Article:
Pranathi Kondapaneni, MD, author of Prescription Comedy: An Unlikely Antidote To Physician Burnout, studied medicine some time before me, but our stories are not so different. Although on an entirely different continent, and an entirely different cultural background, her experience with burnout resonates clearly with me. While her writing somewhat lacks prosaism (and has anContinue reading “Prescription Comedy: An Unlikely Antidote to Physician Burnout”
Not all COVID-books are for doctors. Like many healthcare workers, I have often turned to narratives to cope with my work, and these have been plentiful during the (COVID) pandemic. But eventually one reaches a point where you can no longer look into the mirror of your daily life – and I have reached thatContinue reading “[Book Review] Every Minute Is A Day by Robert Meyer and Dan Koeppel”
These days, we are not meant to see women die from septic abortions. But that night, we did.
First, you must get out of bed. Then, you must get dressed. You must put on shoes. You must (preferably) eat something. You must unlock the door. You must step into the sun. You may have to greet the neighbour. You must put one foot in front of the other. Then you must do it faster, and remember to breathe.
Redfield-Jamison writes with such intricate self-awareness. It is as though she delicately unfolds her mind, displays its secrets, and then looks toward the reader, prompting, “Now, you.”
The best thing I can do for an “exciting” patient is recognise their condition and keep them alive until transfer. Give me patients that don’t need hospital admission and I can make them feel better now, and try to affect at least one health-related decision about their future.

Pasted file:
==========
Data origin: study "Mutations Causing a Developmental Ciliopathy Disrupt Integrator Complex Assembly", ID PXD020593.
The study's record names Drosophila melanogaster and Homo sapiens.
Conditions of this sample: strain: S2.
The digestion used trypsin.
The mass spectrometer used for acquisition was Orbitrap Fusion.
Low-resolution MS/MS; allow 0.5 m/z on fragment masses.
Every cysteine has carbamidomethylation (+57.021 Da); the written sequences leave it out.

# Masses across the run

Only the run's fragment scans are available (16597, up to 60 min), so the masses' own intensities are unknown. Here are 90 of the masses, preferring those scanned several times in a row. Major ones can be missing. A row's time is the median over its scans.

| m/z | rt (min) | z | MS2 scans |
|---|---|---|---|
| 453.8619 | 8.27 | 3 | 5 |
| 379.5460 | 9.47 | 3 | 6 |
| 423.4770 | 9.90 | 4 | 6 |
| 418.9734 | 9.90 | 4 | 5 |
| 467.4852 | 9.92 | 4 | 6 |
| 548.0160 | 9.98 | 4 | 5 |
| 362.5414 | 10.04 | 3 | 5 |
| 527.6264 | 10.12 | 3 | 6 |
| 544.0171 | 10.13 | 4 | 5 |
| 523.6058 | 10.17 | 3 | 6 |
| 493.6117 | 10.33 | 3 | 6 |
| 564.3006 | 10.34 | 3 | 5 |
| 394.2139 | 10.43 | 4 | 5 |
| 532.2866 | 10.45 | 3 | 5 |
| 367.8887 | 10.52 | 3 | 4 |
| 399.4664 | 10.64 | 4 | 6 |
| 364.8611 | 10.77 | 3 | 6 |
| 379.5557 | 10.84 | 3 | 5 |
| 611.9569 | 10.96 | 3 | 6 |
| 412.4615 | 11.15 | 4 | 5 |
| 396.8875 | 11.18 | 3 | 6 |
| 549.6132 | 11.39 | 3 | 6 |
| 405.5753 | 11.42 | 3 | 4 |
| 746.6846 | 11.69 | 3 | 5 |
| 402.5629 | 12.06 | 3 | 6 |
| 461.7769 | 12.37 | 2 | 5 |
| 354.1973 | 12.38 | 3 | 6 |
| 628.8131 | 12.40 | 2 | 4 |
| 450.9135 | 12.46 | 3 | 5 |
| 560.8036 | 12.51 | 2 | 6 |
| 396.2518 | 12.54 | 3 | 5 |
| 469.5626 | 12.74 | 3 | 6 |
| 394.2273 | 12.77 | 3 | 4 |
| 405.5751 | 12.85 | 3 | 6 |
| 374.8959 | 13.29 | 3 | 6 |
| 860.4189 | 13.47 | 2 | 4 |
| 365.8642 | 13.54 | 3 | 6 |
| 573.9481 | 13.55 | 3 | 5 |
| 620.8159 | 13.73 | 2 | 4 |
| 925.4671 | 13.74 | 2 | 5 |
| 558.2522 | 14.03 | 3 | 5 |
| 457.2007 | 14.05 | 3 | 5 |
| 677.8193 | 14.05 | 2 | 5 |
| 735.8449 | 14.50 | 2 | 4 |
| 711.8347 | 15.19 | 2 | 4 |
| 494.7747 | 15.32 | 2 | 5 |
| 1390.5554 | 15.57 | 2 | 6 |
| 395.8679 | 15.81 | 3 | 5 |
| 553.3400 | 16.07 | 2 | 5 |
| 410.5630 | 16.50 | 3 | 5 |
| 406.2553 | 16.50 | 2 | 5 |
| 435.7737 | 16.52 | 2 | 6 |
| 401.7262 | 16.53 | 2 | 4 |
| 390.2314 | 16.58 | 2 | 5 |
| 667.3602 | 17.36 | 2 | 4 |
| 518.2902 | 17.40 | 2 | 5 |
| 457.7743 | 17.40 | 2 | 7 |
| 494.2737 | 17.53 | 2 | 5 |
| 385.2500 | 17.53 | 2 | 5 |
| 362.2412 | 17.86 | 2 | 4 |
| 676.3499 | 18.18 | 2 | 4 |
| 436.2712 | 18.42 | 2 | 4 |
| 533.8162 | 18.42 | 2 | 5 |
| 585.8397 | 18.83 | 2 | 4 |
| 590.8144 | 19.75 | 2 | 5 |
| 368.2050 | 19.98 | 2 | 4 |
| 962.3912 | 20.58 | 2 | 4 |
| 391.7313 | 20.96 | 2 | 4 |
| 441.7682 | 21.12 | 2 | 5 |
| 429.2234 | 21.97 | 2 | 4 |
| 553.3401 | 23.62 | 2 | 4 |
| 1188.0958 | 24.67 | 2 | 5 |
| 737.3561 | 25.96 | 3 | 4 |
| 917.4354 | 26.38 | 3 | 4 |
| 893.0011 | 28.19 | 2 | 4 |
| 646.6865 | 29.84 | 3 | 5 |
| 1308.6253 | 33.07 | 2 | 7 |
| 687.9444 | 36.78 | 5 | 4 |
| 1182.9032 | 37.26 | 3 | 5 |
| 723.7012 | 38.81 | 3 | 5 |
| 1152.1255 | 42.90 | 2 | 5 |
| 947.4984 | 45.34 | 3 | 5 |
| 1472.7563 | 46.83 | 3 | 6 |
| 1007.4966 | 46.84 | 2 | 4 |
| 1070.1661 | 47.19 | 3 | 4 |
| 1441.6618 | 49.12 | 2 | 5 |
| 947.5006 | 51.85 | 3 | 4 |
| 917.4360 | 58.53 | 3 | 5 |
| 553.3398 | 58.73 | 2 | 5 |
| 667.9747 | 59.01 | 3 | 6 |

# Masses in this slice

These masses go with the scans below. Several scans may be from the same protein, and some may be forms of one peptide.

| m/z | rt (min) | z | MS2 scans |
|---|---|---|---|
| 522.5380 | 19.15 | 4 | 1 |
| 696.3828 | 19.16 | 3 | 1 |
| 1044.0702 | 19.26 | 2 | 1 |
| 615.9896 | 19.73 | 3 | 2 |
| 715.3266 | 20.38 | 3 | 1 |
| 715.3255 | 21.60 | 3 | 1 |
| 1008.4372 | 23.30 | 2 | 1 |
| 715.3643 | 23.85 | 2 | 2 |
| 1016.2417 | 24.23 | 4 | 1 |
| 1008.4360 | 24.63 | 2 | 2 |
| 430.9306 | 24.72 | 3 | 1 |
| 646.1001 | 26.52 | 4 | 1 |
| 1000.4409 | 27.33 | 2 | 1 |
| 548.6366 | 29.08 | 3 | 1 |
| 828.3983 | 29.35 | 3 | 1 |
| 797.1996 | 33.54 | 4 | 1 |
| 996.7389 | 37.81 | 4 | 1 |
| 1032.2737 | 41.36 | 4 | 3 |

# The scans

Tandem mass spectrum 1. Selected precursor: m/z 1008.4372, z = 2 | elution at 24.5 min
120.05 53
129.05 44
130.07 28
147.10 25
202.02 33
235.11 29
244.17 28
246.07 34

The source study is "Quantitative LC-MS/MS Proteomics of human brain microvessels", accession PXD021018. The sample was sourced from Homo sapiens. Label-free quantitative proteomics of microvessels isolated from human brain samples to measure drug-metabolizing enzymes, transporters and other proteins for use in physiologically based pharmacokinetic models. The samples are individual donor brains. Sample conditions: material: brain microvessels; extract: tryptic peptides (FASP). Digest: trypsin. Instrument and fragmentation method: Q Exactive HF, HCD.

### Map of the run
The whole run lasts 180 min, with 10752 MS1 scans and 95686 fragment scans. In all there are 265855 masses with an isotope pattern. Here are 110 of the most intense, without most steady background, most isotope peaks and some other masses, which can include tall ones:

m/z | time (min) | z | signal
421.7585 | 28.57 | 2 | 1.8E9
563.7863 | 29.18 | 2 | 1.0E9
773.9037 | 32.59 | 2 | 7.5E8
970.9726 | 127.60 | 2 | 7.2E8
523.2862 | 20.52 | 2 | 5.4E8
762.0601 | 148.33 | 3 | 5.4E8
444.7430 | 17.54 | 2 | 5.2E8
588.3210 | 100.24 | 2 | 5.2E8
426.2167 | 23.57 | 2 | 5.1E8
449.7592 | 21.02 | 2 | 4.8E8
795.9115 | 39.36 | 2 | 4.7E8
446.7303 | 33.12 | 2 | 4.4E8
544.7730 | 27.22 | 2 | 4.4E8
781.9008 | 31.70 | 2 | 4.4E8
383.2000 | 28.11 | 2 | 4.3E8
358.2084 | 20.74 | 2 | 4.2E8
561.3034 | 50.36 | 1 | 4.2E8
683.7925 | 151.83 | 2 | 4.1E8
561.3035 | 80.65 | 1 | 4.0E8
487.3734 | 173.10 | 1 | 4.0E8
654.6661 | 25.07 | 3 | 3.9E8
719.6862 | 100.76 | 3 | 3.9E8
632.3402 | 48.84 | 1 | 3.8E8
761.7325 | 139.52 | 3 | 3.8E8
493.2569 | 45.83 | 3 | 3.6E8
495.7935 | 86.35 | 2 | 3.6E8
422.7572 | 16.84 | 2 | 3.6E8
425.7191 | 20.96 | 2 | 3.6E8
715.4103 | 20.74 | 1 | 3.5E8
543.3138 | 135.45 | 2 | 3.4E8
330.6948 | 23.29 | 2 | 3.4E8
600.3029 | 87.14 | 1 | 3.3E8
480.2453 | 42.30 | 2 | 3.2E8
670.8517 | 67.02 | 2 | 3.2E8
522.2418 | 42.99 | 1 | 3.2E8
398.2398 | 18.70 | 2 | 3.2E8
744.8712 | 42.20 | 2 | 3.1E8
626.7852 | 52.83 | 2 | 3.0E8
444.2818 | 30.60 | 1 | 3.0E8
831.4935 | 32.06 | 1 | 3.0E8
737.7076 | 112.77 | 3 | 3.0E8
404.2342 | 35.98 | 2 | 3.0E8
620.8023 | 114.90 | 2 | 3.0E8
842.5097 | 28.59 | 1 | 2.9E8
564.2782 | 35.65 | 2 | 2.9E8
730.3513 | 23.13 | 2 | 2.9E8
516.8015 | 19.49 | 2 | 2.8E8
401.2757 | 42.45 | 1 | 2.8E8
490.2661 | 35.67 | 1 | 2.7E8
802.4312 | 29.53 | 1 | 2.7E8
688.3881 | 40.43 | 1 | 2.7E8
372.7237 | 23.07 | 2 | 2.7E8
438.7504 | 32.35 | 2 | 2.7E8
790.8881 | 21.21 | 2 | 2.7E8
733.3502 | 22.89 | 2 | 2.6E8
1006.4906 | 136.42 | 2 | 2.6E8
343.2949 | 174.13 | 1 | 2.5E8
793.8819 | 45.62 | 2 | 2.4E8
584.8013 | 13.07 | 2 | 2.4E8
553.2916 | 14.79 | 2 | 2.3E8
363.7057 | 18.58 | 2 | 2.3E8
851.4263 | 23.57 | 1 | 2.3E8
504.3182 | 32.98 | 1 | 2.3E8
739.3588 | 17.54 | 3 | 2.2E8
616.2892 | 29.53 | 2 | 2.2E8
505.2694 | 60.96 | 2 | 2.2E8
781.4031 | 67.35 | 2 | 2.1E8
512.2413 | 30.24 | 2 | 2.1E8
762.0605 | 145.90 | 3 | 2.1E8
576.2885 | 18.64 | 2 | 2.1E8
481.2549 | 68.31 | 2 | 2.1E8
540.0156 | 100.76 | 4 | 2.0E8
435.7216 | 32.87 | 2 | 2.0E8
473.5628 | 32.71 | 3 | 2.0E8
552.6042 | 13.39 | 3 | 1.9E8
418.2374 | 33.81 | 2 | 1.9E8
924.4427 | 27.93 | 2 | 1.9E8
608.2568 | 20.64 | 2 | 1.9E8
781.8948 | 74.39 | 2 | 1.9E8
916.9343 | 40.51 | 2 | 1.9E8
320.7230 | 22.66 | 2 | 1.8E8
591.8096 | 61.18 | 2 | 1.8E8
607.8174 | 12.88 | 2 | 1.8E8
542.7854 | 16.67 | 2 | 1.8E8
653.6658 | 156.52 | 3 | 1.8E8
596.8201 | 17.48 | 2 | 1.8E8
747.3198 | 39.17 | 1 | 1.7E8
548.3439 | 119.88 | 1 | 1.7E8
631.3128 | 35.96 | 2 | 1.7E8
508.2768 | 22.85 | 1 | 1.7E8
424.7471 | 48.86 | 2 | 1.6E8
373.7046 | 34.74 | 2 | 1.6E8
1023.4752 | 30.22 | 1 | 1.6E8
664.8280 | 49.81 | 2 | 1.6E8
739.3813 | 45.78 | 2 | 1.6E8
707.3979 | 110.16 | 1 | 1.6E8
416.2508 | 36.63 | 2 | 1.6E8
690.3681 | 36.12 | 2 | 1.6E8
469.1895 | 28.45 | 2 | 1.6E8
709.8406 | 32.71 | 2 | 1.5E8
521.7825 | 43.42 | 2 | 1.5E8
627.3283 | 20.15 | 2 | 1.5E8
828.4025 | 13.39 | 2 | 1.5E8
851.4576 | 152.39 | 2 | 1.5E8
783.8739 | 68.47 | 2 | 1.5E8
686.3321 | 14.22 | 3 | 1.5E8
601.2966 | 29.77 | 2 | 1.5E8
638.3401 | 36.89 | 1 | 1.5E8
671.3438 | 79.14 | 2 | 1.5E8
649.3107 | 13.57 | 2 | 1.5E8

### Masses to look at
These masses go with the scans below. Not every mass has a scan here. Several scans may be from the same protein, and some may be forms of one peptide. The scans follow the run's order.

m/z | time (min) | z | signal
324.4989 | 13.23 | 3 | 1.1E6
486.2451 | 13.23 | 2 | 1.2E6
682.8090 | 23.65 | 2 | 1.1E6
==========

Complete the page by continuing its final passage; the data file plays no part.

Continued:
One week of some GP locums and I am exhausted. I can spend 10 minutes per consultation if people have straight-forward tonsillitis or gastroenteritis. But what about the parents who are hesitant about vaccinating? I need more than ten minutes to make an impact. What about the woman whose pregnancy test was unexpectedly positive, and needsContinue reading “GP Work is Hard”
Ever since I wrote about how going for therapy was my biggest gift to myself*, I’ve met with a few medical students to talk about the topic of mental health. Many of them were worried about their ability to make it through med school with their illness. Many were worried about the viability of aContinue reading “Can I Be A Depressed Doctor?”
I had the pleasure of watching this film at a screening organised by JUDASA this past week, and I was glued to the screen (projector) from the opening shot. So was the rest of the audience.
Whenever I talk about my love for child health, and my intention to pursue it as a career, I get this kind of response:
“Oh, I could never work with kids. It just breaks my heart to see them suffer!”